The countries reached he five-point roadmap during the talks between External Affairs Minister S. Jaishankar and his Chinese counterpart Wang Yi in Moscow on September 10.
India and China are engaged in a four-month-long standoff at the LAC in Eastern Ladakh. Despite several levels of dialogue, there has not been any breakthrough and the deadlock continues.
Trump Offers Help To Defuse Border Tension
US President Donald Trump hoped on Thursday that India and China would be able to resolve their current border disputes as he reiterated his offer to help the two Asian giants.
“I know that China now, and India, are having difficulty, and very very substantial difficulty. And hopefully, they will be able to work that out,” Trump told reporters at the White House.
“If we can help, we would love to help,” he said.
The president’s remarks in this regard come days after senior Indian and Chinese military commanders held talks aimed at resolving the months-long standoff along the Line of Actual Control (LAC) in Ladakh. The two countries agreed to stop sending more troops to their disputed border in the Himalayas.
Meanwhile, The Wall Street Journal reported that the border conflict is pushing India to look for an asymmetric response: flexing its naval might.
“India is intensifying joint naval maneuvers with the US and its allies while building new ships and setting up a network of coastal surveillance outposts that would allow New Delhi to keep an eye on the Indian Ocean’s maritime traffic,” the newspaper said.
A “Grand Tamasha” podcast with senior fellow and director of the South Asia Program of Carnegie Endowment for International Peace, eminent American expert on India and South Asia Ashley Tellis said the Trump administration has taken a very transparent position of support for India in this crisis.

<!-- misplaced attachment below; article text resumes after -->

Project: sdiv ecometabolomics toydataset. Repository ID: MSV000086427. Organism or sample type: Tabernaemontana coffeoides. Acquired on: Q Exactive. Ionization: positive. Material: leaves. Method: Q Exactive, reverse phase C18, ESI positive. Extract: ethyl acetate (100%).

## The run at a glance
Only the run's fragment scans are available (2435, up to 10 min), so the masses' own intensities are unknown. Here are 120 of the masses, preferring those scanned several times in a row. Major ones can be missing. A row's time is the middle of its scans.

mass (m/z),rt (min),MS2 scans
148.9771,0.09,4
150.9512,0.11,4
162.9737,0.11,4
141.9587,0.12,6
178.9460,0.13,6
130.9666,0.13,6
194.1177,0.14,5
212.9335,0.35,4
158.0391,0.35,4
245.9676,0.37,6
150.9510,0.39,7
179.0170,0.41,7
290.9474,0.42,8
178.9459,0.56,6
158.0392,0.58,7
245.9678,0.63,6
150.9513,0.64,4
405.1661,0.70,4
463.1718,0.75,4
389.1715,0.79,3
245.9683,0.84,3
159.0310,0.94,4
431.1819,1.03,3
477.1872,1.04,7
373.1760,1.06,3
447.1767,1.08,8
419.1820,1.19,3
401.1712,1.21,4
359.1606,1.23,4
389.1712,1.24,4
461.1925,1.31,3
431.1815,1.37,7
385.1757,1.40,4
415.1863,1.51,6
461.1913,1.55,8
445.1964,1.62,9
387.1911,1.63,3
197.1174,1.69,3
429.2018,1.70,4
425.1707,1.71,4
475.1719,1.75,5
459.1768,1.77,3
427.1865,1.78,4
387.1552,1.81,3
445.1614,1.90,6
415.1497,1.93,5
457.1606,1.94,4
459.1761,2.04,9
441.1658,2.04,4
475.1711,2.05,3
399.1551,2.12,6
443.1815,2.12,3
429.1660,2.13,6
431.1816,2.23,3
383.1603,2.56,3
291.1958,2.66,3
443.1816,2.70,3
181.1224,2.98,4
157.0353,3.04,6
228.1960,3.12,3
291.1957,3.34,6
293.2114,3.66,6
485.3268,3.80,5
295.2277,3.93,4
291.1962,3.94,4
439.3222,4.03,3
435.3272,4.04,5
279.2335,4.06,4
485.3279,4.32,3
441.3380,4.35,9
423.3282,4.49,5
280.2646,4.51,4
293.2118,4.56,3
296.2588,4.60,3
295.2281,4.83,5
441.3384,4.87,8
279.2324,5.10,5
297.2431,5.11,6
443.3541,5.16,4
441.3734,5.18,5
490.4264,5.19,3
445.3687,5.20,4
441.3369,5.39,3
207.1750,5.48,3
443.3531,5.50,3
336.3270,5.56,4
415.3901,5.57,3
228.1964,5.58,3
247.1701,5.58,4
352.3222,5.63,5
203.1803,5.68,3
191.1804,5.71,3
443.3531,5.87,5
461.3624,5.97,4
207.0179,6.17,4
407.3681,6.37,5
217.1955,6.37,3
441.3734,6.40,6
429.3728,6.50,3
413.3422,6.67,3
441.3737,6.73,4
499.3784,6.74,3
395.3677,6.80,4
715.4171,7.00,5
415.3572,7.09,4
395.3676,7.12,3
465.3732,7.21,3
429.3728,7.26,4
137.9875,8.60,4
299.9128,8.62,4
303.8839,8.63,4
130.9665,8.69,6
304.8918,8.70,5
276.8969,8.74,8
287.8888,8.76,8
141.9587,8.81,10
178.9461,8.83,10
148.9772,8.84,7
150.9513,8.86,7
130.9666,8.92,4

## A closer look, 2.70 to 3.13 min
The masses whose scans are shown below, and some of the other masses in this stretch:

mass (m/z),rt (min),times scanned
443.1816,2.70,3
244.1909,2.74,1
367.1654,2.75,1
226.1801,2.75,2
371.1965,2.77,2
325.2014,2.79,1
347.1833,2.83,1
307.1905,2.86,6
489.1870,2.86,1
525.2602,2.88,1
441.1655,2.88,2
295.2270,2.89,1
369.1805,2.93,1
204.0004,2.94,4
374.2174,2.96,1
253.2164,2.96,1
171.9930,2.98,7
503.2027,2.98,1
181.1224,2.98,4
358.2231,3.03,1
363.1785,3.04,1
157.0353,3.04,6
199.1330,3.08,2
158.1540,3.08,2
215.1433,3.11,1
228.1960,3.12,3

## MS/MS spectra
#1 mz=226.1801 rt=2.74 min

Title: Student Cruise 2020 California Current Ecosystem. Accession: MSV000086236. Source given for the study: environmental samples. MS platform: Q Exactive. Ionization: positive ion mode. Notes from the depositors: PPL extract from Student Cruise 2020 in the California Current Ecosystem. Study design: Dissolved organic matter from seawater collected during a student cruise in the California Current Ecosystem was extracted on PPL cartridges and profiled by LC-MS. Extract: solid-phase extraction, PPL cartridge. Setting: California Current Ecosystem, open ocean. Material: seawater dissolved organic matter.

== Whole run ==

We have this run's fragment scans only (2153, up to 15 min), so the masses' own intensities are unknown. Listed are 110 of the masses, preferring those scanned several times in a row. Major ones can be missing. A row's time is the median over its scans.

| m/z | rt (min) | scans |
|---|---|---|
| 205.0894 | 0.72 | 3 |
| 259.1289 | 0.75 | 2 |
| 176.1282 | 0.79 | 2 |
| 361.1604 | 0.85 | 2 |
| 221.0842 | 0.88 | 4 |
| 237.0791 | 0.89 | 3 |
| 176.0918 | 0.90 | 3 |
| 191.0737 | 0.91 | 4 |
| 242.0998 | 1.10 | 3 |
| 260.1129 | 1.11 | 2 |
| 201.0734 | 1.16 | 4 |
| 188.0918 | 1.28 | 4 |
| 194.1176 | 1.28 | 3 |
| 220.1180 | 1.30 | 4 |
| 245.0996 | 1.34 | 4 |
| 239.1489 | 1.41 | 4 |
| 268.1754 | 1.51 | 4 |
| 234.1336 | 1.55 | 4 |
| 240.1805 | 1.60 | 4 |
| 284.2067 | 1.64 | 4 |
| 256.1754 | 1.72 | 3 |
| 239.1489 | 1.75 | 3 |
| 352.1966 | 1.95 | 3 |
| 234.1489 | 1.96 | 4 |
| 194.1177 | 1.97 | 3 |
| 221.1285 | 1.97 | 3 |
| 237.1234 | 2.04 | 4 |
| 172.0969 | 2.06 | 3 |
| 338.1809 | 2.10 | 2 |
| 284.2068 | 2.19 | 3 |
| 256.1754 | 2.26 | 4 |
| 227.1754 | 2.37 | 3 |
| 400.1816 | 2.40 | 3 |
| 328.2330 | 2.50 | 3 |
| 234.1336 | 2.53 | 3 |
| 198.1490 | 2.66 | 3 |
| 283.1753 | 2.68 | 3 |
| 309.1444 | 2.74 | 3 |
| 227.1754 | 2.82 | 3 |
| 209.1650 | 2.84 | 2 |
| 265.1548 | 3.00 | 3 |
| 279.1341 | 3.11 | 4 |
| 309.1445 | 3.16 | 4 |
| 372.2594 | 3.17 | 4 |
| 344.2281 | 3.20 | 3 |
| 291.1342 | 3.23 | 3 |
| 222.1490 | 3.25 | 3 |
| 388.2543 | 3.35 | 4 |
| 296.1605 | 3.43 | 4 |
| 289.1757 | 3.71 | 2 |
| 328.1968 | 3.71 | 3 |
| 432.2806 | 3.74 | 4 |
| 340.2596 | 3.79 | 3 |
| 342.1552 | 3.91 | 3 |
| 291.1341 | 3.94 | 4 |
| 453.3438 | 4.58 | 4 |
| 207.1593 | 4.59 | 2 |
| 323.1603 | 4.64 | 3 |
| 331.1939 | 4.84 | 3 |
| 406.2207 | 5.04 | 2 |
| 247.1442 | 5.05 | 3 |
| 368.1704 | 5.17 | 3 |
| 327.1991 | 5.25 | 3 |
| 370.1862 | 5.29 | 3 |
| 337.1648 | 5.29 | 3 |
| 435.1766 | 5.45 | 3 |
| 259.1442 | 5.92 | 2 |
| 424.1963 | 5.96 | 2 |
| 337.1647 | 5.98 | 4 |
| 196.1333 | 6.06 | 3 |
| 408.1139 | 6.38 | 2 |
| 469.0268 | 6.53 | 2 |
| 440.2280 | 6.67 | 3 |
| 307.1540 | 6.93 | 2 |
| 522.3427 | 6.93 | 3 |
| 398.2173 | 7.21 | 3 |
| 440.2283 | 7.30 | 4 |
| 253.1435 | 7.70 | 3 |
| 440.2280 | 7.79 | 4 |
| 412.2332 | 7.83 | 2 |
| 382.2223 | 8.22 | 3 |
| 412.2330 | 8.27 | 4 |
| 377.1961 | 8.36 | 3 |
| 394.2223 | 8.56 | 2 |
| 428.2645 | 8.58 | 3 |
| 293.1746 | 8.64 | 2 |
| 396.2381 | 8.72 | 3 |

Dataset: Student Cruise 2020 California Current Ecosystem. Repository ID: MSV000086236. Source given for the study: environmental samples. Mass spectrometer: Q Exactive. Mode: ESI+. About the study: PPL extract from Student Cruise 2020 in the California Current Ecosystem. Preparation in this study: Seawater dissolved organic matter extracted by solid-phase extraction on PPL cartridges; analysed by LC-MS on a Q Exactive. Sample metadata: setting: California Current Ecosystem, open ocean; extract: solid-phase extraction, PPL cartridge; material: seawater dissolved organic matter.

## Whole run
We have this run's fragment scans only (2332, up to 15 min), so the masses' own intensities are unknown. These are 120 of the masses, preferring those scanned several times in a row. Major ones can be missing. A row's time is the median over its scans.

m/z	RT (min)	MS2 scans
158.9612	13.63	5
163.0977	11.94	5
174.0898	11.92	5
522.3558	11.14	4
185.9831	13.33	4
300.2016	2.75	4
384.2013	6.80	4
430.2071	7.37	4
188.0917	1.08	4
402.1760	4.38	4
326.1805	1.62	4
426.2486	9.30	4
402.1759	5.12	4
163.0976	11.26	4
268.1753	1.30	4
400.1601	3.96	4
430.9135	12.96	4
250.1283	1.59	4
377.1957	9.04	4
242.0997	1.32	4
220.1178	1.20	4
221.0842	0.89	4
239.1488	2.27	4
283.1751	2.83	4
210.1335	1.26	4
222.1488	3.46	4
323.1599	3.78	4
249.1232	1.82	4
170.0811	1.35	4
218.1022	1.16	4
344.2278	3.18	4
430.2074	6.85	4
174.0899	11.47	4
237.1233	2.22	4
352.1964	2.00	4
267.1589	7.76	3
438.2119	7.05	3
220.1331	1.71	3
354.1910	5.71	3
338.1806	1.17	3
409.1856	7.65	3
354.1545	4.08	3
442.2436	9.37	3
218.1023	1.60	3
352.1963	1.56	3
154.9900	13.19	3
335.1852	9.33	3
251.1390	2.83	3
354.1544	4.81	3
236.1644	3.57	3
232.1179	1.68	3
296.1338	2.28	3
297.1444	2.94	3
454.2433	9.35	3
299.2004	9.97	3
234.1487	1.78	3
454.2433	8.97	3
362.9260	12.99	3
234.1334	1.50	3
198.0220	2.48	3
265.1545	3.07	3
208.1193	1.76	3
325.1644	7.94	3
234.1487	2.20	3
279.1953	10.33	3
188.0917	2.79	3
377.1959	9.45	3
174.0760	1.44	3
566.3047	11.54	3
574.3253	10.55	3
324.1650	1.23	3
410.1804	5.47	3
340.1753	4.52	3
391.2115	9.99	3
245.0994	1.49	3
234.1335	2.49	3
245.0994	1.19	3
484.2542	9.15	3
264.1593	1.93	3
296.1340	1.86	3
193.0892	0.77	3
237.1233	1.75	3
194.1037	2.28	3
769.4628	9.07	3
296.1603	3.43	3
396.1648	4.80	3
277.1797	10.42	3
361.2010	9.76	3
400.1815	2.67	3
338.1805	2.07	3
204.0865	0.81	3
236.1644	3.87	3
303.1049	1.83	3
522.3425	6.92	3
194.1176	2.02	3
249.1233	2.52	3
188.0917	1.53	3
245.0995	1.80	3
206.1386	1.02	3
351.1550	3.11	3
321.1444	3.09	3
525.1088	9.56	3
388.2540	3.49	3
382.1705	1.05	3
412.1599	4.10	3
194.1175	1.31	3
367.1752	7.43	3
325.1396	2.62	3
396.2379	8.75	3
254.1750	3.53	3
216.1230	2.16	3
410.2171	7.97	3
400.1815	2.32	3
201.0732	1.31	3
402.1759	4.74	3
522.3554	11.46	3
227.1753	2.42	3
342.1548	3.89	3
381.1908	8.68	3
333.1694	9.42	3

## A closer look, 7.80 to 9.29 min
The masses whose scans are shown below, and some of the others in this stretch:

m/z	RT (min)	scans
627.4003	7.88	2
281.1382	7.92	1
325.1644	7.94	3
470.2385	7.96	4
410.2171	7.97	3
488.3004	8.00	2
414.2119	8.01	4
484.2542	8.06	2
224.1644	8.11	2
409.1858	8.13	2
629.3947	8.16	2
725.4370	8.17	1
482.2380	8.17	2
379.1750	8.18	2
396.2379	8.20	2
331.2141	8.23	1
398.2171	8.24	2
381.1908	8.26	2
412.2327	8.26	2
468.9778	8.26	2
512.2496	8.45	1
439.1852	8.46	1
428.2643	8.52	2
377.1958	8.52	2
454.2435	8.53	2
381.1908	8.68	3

“And, of course, it is motivated in part by the opportunities to confront China on a grander scale, which sort of makes it part and parcel of the US’s own bilateral problems with China. But I think there is something more going on here. And the more is that I do not think the United States had the alternative of doing otherwise.
“That is, Chinese aggression in this instance has been so blatant that the United States could not stand by and either ignore it or not come to India’s defence,” said Tellis, the Tata Chair for Strategic Affairs.
“What are the issues here? We all agree that those borderlands along the Himalayan territories are undefined. We all agree that they should be negotiated, delimited, demarcated through a peaceful process. We all agree that the agreements that China and India have repeatedly reached among themselves since the 1990s actually offer a good enough framework for how to resolve this dispute over the long term,” he added.
What China has done is that it has thrown all those understandings overboard, Tellis said.
“And it is very important to recognise this that whatever the provocations may have been, the provocations created by Article 370 or whatever, I do not think they justified a reaction of this kind. Because a diplomatic provocation should have, you know, elicited a diplomatic response, rather than a quick jump to military action, which has enormous risks.
“By China taking the step to move quickly to military action, which has now resulted in loss of lives, I think it has put itself on the opposite side of the United States, which is arguing more loudly than ever for a rules-based community,” he added.
“And so, even beyond the Trump administration’s own bilateral problems with China, I think they were left in absolutely no position but to support India on this count and I think even a Democratic administration would have done the same in these circumstances,” Tellis said.